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Dion Lewis has some size limitations

8/26/2010

The Big East has plenty of talented running backs, but in terms of NFL potential there are three who stand out.

Pittsburgh's Dion Lewis

Lewis is undersized at 195 pounds but has the lateral quickness, vision and patience to cut back against the grain or bounce outside after starting inside. He also has above-average balance and runs tougher than his size suggests. Lewis also has the benefit of having played in a pro-style offense. It will be interesting to see if he can duplicate last year's production behind new starters at quarterback and in three spots along the offensive line.

Overall, Lewis grades out in the third round because his size will likely prevent him from becoming a featured back in the NFL. He has the skills, though, to become an excellent change-of-pace back at the next level.

West Virginia's Noel Devine

Devine is even smaller than Lewis (177 pounds), doesn't have great power and is also unlikely to become an every-down back in the NFL. However, he's been productive because he has the burst and vision to take advantage of a West Virginia scheme that spreads defenses horizontally. But like Lewis, Devine is in the third-round area because of his size limitations.

Louisville's Victor Anderson

Yet another undersized prospect, Anderson has had durability issues but can turn heads if he remains healthy. He plays in a scheme designed to get playmakers into space and Anderson can change direction and reach top speed in a flash. If he avoids the injury bug, Anderson could join Lewis and Devine in the third round and provide an NFL team with an excellent No. 2 running back.

Pittsburgh prospects

Scouts Inc. took in Pittsburgh's first fall practice intrasquad scrimmage and came away with the following observations on the Panthers' top NFL prospects:

WR Jonathan Baldwin

Baldwin passes the eyeball test with flying colors. Nearly 6-foot-5 and 224 pounds, he is at his best getting down the field and using his size and soft hands to make plays on the ball. Only A.J. Green of Georgia is better in terms of tracking and bringing in the deep ball. Just look at last year's South Florida or Notre Dame games if you want evidence.

However, Baldwin is unpolished as a route-runner. Offseason film study showed an inability to run the complete route tree and what we saw during his limited snaps in the scrimmage reinforced that. Baldwin is tight in the hips at times and struggles to drop his weight and transition smoothly on comebacks and similar routes. He will clearly be most effective running nine routes, deep crosses and other routes that take advantage of his size and speed.

We would also like to see more consistent effort as a run blocker, but Baldwin's freakish physical gifts are enough to get him a second-round grade should he enter the draft after this season.

DE Greg Romeus

Romeus did not take part in the scrimmage because of an ankle injury and back spasms, but he looks the part of a top DE prospect. He could get thicker in the lower half but is stout and has long arms, a combination that allows him to play the run well. We would like to see him finish more often as a pass rusher but he is a great athlete, and because he did not begin playing football until his senior year in high school he has a lot of upside and a ton of good football ahead of him. Romeus joins Baldwin in the early-second round at this point.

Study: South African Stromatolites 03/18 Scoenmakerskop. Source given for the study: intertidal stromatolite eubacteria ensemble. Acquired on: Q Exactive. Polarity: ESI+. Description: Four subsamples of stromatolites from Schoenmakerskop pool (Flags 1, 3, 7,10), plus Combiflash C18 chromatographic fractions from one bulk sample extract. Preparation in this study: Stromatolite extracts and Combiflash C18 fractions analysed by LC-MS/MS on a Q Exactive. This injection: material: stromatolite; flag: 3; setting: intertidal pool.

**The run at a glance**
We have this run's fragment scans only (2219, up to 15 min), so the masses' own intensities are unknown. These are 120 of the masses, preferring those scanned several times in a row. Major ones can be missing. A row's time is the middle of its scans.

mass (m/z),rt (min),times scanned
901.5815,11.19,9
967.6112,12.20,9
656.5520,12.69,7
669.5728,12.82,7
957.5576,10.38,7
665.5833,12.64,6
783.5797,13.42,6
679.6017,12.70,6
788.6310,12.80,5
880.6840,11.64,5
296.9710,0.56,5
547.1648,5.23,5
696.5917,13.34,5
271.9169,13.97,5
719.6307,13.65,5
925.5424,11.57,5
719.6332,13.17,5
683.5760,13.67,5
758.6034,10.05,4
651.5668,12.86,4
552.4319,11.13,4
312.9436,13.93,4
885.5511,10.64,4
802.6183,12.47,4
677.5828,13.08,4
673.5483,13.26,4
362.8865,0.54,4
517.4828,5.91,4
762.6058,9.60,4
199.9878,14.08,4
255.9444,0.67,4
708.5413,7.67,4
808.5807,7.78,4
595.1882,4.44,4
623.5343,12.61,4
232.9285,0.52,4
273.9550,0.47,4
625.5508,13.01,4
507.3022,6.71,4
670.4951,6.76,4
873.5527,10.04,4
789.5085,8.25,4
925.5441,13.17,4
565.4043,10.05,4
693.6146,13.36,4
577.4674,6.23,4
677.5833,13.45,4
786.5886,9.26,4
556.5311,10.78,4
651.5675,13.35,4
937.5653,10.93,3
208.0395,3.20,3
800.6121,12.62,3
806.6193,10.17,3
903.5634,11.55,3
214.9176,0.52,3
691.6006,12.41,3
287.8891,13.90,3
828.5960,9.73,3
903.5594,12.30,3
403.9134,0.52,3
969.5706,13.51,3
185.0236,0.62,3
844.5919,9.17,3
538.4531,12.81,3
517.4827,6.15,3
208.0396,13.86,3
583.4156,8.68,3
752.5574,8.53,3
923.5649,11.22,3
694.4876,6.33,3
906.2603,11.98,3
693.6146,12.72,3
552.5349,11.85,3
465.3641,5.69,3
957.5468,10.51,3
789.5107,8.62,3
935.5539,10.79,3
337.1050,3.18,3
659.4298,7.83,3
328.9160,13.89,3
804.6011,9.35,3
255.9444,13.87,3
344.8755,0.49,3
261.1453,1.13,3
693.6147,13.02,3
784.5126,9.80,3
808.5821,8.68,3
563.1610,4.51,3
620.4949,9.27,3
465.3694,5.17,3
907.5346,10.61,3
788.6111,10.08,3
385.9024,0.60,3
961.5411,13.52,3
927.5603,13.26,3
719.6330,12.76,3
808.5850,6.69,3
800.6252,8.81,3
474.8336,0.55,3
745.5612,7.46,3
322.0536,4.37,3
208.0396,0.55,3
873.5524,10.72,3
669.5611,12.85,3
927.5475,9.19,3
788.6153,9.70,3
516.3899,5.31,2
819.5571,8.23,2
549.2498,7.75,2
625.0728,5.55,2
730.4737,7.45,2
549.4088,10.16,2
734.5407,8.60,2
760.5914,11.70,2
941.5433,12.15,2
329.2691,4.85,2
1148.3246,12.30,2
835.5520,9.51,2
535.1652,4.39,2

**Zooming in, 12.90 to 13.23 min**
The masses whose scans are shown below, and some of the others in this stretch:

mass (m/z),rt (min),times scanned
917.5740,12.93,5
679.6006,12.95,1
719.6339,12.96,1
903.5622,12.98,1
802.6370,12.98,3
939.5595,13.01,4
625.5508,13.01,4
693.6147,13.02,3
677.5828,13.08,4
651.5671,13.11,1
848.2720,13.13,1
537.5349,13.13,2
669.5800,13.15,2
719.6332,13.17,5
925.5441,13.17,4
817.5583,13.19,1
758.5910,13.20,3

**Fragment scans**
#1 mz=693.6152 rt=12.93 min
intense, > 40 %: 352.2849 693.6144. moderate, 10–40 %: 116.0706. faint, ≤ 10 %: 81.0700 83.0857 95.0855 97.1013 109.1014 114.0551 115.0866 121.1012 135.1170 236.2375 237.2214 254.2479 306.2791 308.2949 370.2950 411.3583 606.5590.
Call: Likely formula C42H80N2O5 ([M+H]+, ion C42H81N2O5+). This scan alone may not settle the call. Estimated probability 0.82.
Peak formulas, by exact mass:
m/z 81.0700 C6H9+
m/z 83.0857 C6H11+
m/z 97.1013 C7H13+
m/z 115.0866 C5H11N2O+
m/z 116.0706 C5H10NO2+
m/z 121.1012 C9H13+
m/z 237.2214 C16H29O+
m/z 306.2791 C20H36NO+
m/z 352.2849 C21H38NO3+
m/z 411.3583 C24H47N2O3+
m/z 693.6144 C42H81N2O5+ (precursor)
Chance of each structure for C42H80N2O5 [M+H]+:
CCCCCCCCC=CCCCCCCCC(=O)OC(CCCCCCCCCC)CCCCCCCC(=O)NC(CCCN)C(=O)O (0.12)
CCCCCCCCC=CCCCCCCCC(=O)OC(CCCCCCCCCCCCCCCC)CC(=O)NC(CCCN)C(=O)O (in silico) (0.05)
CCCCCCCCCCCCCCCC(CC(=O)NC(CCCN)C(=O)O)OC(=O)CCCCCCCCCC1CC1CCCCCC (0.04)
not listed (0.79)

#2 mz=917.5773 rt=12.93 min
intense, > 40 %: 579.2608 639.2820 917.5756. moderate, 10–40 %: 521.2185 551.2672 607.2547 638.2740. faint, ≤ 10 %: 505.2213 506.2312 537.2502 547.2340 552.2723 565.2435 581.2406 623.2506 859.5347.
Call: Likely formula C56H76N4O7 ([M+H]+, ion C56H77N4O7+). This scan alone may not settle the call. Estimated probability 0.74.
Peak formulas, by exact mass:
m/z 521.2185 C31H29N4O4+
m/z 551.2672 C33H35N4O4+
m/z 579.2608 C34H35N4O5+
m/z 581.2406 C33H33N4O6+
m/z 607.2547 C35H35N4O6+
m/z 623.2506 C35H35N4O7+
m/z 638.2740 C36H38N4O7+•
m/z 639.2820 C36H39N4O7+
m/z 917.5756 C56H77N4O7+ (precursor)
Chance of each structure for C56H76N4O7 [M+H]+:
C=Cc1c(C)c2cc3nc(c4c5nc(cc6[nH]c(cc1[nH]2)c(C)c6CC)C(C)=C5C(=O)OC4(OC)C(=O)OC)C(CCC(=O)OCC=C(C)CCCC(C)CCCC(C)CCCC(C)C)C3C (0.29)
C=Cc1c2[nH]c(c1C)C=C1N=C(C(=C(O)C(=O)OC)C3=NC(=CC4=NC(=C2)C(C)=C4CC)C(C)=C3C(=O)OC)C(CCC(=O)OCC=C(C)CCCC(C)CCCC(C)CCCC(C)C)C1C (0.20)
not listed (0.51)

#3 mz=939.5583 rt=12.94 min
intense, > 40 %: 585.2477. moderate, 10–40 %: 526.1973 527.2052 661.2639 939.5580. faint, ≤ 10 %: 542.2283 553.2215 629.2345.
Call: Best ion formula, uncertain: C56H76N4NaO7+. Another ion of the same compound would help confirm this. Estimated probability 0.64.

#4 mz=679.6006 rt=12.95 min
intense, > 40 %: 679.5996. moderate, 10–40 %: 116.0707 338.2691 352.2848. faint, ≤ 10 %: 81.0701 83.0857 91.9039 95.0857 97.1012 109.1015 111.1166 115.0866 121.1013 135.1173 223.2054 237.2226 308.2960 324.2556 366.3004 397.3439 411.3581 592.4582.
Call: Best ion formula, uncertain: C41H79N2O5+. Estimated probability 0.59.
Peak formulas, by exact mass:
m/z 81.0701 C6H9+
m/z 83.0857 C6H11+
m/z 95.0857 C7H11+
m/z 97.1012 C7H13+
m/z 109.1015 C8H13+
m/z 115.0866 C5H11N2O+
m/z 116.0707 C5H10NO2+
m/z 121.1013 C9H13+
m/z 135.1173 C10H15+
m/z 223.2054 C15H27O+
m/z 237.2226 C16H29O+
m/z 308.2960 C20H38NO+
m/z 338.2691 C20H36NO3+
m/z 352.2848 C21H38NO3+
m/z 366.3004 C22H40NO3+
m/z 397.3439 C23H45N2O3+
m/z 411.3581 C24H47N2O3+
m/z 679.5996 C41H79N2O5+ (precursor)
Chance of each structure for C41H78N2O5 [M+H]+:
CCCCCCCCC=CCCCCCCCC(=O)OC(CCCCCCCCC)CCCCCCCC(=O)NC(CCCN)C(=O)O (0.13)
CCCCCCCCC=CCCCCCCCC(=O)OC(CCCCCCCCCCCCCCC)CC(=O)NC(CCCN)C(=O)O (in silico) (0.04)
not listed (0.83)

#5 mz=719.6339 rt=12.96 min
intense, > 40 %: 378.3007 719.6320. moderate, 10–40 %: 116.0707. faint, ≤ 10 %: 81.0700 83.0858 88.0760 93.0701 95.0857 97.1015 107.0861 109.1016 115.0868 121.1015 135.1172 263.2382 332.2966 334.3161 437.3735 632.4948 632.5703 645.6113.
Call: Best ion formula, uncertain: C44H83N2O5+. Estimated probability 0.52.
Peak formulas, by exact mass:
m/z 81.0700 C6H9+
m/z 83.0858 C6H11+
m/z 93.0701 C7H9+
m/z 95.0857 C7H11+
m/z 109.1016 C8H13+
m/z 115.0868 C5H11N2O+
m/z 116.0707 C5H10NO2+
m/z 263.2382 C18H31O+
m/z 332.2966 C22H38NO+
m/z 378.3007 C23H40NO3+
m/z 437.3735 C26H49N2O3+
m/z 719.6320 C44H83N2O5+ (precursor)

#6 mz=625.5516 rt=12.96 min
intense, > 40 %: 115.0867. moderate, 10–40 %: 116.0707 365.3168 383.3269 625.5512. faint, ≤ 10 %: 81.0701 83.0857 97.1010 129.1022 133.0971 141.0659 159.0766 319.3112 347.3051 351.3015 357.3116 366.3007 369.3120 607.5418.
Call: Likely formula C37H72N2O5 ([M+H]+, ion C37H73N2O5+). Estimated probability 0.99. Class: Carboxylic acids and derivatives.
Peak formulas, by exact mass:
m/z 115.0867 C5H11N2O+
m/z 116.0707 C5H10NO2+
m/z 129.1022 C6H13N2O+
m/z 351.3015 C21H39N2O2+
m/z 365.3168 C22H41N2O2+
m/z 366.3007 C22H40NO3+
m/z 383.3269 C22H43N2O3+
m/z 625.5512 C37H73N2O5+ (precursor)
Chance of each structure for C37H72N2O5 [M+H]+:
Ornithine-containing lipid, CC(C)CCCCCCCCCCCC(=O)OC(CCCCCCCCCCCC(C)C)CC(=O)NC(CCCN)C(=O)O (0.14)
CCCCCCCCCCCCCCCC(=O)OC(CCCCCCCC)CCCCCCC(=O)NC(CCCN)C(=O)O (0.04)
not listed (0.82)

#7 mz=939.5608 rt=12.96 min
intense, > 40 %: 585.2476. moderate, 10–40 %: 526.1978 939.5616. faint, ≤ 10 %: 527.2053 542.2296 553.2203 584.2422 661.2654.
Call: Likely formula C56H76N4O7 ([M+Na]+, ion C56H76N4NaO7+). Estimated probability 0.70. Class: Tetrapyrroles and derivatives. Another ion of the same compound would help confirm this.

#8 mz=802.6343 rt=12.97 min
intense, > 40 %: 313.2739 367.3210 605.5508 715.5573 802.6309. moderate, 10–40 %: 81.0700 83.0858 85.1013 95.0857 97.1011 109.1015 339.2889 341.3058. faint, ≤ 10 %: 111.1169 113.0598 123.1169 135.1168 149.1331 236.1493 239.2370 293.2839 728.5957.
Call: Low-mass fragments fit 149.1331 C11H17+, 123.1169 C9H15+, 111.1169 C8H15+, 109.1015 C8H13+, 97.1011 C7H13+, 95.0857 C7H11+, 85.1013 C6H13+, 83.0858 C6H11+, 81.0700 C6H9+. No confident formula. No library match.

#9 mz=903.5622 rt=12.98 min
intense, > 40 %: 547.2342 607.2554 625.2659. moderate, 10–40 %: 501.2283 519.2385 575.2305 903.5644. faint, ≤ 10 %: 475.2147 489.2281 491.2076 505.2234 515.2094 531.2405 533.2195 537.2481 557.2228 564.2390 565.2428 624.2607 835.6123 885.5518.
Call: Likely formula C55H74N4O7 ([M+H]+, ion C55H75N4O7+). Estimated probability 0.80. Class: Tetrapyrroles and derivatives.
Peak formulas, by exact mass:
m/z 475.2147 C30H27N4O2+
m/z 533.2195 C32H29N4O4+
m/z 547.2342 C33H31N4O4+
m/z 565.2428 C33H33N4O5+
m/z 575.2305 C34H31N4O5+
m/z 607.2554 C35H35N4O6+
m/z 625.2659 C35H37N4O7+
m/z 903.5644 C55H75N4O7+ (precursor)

RB Dion Lewis

As mentioned above, Lewis is undersized but his vision and lateral quickness allow him to get in and out of traffic near the line of scrimmage and make defenders miss. He is also one of the best backs we've seen on film when it comes to setting up and utilizing blocks. Lewis also runs hard and shows a good stiff arm.

However, while he has good short-area burst through the hole Lewis seems to lack an extra gear in the open field and at times makes one too many cuts. He needs to be more decisive and simply get vertical and pick up as many yards as possible.

OT Jason Pinkston

A good athlete with great feet, Pinkston does not appear to have very long arms and that lack of length might make him a better fit at guard in the NFL. He moves well in space, though, and at one point in the scrimmage he did a great job getting around the edge on a toss play, finding a defender and putting him on the ground.

The problem with Pinkston is that his body is a bit frumpy and there are questions about his dedication in the weight room. He has been labeled as somewhat of an underachiever and is prone to penalties -- consecutive false starts followed by a holding penalty in the scrimmage -- and he is inconsistent. Pinkston grades out in the late second round but cold move up if he addresses some of those questions.

DE Jabaal Sheard

Sheard has a solid lower body and is very strong in the upper body. He is violent, powerful and tough at the point of attack and comes off the ball hard with the ability to rock blockers back and use power-to-speed moves to get to the quarterback.

He also has a high motor and is instinctive against the run. At one point Sheard controlled a blocker on a toss play, using a strong punch to discard him and then stuffing the running back for a loss.

Sheard is a bit stiff in space and will have some coverage limitations at the next level, but overall he appears ready to make the transition to a 3-4 outside linebacker in the NFL. He has to overcome an offseason fight outside a Pittsburgh bar and prove that it was an aberration, and if he can do that Sheard could significantly improve his fourth-round grade.